Where's the instructions?
How do your cells know what to do? Just like builders have blueprints to tell them how to build a house, your cells also have instructions. Your cells' instructions are molecules of DNA.
What is DNA?
DNA is the material that makes up our chromosomes and stores our genetic information. When you build a house, you need a blueprint, a set of instructions that tells you how to build. The DNA is like the blueprint for living organisms. The genetic information is a set of instructions that tell your cells what to do.
DNA is an abbreviation for deoxyribonucleic acid. As you may recall, nucleic acids are a type of macromolecule that store information. The deoxyribo part of the name refers to the name of the sugar that is contained in DNA, deoxyribose. DNA may provide the instructions to make up all living things, but it is actually a very simple molecule. DNA is made of a very long chain of nucleotides. In fact, in you, the smallest DNA molecule has well over 20 million nucleotides.
Nucleotides are composed of three main parts:
- a phosphate group.
- a 5-carbon sugar (deoxyribose in DNA).
- a nitrogen-containing base.
The only difference between each nucleotide is the identity of the base. There are only four possible bases that make up each DNA nucleotide: adenine (A), guanine (G), thymine (T), and cytosine (C).
The Genetic Code
The various sequences of the four nucleotide bases make up the genetic code of your cells. It may seem strange that there are only four letters in the “alphabet” of DNA. But since your chromosomes contain millions of nucleotides, there are many, many different combinations possible with those four letters.
But how do all these pieces fit together? James Watson and Francis Crick won the Nobel Prize in 1962 for piecing together the structure of DNA. Together with the work of Rosalind Franklin and Maurice Wilkins, they determined that DNA is made of two strands of nucleotides formed into a double helix, or a two-stranded spiral, with the sugar and phosphate groups on the outside, and the paired bases connecting the two strands on the inside of the helix (Figure below).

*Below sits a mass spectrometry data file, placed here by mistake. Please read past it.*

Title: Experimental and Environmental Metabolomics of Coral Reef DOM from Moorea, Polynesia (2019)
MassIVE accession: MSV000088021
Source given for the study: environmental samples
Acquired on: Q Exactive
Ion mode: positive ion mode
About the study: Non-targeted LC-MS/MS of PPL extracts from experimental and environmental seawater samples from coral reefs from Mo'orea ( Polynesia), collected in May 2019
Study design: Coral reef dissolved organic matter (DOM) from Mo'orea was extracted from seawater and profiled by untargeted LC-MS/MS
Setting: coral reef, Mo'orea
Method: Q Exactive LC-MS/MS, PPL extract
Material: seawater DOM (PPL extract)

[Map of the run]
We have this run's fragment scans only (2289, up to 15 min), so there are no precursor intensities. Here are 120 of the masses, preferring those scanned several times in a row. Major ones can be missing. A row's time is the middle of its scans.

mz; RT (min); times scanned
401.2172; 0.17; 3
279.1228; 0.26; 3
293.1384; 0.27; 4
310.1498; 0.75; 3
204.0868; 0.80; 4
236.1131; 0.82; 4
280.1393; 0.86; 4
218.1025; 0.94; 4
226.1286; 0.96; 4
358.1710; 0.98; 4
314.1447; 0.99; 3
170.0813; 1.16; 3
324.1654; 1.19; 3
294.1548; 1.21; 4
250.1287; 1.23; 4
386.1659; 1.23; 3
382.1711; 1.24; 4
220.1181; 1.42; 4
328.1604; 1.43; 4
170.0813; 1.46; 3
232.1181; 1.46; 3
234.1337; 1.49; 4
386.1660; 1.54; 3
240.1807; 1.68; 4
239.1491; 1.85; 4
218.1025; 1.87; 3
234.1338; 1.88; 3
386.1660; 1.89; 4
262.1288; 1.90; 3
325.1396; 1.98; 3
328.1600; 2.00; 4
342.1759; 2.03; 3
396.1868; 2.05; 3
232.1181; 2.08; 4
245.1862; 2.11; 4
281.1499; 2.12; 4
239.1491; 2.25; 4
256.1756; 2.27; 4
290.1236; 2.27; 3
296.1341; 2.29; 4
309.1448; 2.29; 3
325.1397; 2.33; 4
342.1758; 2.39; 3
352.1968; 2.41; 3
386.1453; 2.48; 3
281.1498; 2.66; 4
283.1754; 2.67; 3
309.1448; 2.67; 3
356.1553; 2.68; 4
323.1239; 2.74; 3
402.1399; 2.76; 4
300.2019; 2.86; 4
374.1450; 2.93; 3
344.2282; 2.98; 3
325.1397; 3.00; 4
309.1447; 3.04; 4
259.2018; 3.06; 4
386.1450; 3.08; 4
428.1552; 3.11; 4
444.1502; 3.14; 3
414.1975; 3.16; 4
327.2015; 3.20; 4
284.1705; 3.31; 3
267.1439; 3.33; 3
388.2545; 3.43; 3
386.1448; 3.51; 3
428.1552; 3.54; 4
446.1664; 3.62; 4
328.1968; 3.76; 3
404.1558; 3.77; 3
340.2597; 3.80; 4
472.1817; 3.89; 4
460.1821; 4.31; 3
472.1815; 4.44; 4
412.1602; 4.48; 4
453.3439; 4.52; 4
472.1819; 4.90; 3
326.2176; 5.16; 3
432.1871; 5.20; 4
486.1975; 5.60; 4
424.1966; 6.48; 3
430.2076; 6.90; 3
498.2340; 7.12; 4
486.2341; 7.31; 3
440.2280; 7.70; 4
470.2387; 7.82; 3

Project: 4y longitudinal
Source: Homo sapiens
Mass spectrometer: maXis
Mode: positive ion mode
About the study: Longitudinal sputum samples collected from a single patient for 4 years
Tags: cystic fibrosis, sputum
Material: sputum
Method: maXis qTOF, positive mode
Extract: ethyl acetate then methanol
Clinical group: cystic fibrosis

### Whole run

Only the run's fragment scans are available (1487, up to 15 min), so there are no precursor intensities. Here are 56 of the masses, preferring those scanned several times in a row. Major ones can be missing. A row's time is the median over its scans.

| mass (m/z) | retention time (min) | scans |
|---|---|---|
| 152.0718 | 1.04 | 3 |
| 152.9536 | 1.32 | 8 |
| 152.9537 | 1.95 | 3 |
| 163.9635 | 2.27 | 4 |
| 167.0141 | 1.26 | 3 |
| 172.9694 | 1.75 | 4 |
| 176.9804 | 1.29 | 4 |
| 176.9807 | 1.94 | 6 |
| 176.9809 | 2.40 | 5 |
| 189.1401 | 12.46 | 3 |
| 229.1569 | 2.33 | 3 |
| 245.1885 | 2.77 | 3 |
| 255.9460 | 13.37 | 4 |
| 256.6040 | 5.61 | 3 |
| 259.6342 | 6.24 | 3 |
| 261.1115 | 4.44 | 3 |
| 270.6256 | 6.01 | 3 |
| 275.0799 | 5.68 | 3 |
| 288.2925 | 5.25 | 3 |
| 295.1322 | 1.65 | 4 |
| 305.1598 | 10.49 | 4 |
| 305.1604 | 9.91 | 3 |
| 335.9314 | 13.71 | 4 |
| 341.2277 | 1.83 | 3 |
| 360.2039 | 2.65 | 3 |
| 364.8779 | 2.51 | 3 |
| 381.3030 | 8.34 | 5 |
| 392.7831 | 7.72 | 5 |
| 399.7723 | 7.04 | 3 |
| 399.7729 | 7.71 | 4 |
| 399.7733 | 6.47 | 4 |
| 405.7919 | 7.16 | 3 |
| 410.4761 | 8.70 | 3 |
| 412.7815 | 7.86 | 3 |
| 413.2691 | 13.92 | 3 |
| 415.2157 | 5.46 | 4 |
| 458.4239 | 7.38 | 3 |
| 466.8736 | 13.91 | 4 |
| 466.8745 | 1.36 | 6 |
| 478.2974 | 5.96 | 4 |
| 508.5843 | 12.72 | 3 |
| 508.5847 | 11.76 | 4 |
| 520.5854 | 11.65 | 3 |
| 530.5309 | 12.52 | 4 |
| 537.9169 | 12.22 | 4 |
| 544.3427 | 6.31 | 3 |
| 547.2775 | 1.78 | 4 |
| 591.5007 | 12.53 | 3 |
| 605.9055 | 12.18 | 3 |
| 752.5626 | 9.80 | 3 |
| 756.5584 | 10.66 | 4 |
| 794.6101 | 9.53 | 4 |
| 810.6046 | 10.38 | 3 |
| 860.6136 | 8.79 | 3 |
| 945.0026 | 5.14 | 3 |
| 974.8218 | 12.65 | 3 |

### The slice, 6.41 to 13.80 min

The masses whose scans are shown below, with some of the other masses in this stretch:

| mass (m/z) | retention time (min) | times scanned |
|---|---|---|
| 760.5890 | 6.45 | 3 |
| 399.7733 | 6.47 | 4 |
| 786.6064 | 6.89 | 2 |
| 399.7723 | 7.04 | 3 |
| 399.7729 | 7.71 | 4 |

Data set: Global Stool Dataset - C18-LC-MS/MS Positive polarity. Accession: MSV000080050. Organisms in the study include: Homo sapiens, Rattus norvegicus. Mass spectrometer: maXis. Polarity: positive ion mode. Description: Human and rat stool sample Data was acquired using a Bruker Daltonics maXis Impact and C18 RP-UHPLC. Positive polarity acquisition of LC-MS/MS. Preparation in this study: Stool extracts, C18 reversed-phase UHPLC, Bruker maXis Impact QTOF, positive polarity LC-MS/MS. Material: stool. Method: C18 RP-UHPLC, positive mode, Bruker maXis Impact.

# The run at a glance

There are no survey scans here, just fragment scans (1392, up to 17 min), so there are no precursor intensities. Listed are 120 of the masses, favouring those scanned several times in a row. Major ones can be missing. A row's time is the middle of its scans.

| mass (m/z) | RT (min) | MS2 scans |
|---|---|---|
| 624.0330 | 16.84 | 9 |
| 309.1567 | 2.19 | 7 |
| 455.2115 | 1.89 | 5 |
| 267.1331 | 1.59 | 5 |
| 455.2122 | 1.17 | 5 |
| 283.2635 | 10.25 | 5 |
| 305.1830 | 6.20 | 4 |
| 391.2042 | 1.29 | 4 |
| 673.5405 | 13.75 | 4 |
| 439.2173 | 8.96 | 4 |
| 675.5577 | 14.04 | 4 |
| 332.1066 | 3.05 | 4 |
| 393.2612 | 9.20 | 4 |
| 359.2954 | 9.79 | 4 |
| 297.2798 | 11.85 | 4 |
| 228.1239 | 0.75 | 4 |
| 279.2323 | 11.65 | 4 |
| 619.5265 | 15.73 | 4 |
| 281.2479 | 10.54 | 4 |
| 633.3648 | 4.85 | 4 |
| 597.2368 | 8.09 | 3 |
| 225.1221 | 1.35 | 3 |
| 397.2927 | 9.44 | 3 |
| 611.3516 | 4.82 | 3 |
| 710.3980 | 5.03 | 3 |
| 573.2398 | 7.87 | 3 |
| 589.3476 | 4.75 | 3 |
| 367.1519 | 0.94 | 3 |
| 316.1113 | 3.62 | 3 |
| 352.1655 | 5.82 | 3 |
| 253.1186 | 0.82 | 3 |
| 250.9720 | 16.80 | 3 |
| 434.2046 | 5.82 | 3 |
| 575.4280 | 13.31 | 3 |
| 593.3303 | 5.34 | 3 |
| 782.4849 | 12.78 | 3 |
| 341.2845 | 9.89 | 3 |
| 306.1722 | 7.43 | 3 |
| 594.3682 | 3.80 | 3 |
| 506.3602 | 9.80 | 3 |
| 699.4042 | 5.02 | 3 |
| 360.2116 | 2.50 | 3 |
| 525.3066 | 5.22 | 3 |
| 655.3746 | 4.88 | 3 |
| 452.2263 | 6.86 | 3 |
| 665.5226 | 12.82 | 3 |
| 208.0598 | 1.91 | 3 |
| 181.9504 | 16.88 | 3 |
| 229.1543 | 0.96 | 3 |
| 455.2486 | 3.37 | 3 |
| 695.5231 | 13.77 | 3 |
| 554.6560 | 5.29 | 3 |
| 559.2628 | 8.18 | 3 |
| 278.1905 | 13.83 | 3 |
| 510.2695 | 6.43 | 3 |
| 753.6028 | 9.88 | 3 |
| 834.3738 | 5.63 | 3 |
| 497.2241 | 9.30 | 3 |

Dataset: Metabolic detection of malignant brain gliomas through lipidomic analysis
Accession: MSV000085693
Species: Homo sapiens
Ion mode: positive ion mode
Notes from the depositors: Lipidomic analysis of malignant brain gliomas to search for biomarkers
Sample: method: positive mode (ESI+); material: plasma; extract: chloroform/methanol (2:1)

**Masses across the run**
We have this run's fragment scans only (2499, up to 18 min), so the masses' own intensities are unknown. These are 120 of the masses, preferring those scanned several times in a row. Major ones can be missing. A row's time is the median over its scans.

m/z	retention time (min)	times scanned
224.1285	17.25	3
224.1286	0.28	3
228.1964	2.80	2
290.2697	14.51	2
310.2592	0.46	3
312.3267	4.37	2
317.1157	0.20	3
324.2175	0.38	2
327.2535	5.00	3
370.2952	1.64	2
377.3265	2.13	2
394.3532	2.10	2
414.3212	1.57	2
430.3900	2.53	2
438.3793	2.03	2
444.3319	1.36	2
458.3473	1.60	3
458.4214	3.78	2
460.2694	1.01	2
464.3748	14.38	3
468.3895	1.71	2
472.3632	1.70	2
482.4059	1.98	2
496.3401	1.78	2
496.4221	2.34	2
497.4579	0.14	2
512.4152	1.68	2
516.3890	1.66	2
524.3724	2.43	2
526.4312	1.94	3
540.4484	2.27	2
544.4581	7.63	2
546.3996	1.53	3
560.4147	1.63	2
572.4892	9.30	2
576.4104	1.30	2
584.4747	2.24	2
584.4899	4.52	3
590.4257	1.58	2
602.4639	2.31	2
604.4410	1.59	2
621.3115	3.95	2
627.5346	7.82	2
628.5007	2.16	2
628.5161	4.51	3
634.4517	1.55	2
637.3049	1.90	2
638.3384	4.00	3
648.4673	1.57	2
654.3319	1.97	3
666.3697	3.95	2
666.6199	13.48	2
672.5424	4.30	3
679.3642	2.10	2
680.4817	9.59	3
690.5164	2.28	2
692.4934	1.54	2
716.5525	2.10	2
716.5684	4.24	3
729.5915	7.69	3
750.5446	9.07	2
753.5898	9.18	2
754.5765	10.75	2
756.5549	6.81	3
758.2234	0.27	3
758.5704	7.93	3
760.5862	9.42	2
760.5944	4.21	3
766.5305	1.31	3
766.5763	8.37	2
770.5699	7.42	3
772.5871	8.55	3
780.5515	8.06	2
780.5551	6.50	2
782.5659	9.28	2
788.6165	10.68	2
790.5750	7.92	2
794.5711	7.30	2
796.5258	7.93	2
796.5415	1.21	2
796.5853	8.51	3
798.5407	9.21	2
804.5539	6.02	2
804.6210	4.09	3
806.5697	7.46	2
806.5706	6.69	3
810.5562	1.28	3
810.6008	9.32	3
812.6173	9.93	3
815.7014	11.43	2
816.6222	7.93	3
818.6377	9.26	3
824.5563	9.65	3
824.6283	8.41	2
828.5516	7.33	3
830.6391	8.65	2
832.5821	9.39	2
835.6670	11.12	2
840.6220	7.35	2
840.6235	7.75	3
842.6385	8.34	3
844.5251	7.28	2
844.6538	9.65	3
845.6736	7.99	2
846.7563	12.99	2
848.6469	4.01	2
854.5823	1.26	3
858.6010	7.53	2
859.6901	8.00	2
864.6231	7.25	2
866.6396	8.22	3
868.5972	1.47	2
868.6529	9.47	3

DNA’s three-dimensional structure is a double helix. The hydrogen bonds between the bases at the center of the helix hold the helix together.
The bases in DNA do not pair randomly. When Erwin Chargaff looked closely at the bases in DNA, he noticed that the percentage of adenine (A) in the DNA always equaled the percentage of thymine (T), and the percentage of guanine (G) always equaled the percentage of cytosine (C). Watson and Crick’s model explained this result by suggesting that A always pairs with T, and G always pairs with C in the DNA helix. Therefore A and T, and G and C, are "complementary bases," or bases that always pair together, known as a base-pair. The base-pairing rules state that A will always bind to T, and G will always bind to C (Figure below). For example, if one DNA strand reads ATGCCAGT, the other strand will be made up of the complementary bases: TACGGTCA.
The chemical structure of DNA includes a chain of nucleotides consisting of a 5-carbon sugar, a phosphate group, and a nitrogen base. Notice how the sugar and phosphate form the backbone of DNA (strands highlighted in pink), with the hydrogen bonds between the bases joining the two strands.
base-pair: Bases in DNA that complement each other and are linked by hydrogen bonds.
chromosome: DNA wound around proteins; the chromosome forms during prophase of mitosis and meiosis (prophase I).
DNA (deoxyribonucleic acid): Nucleic acid that is the genetic material of all organisms.
double helix: Shape of DNA; a double spiral, similar to a spiral staircase.
nucleic acid: Class of organic compound; nucleic acid includes DNA and RNA.
nucleotide: Units that make up DNA; the nucleotide consists of a 5-carbon sugar, a phosphate group, and a nitrogen-containing base.
- DNA stores the genetic information of the cell in the sequence of its 4 bases: adenine, thymine, guanine, and cytosine.
- DNA is made of a long chain of nucleotides consisting of a 5-carbon sugar, a phosphate group, and nitrogen-containing base.
Use the resources below to answer the questions that follow.
- Where is nuclear DNA located in a eukaryotic organism?
- What is another name for the "sentences" that DNA encodes?
- What does DNA use for its encoded sentences rather than letters?
- How long does it take a human cell to copy the DNA in its nucleus before it divides?
- How many new cells does your body produce every day? Why do you think your body needs to keep producing cells?
- How many hydrogen bonds form between guanine and cytosine? How many hydrogen bonds form between adenine and thymine? Do you think this relationship helps minimize errors? Explain your reasoning.
- Describe the structure of DNA.
- What does a nucleotide consist of?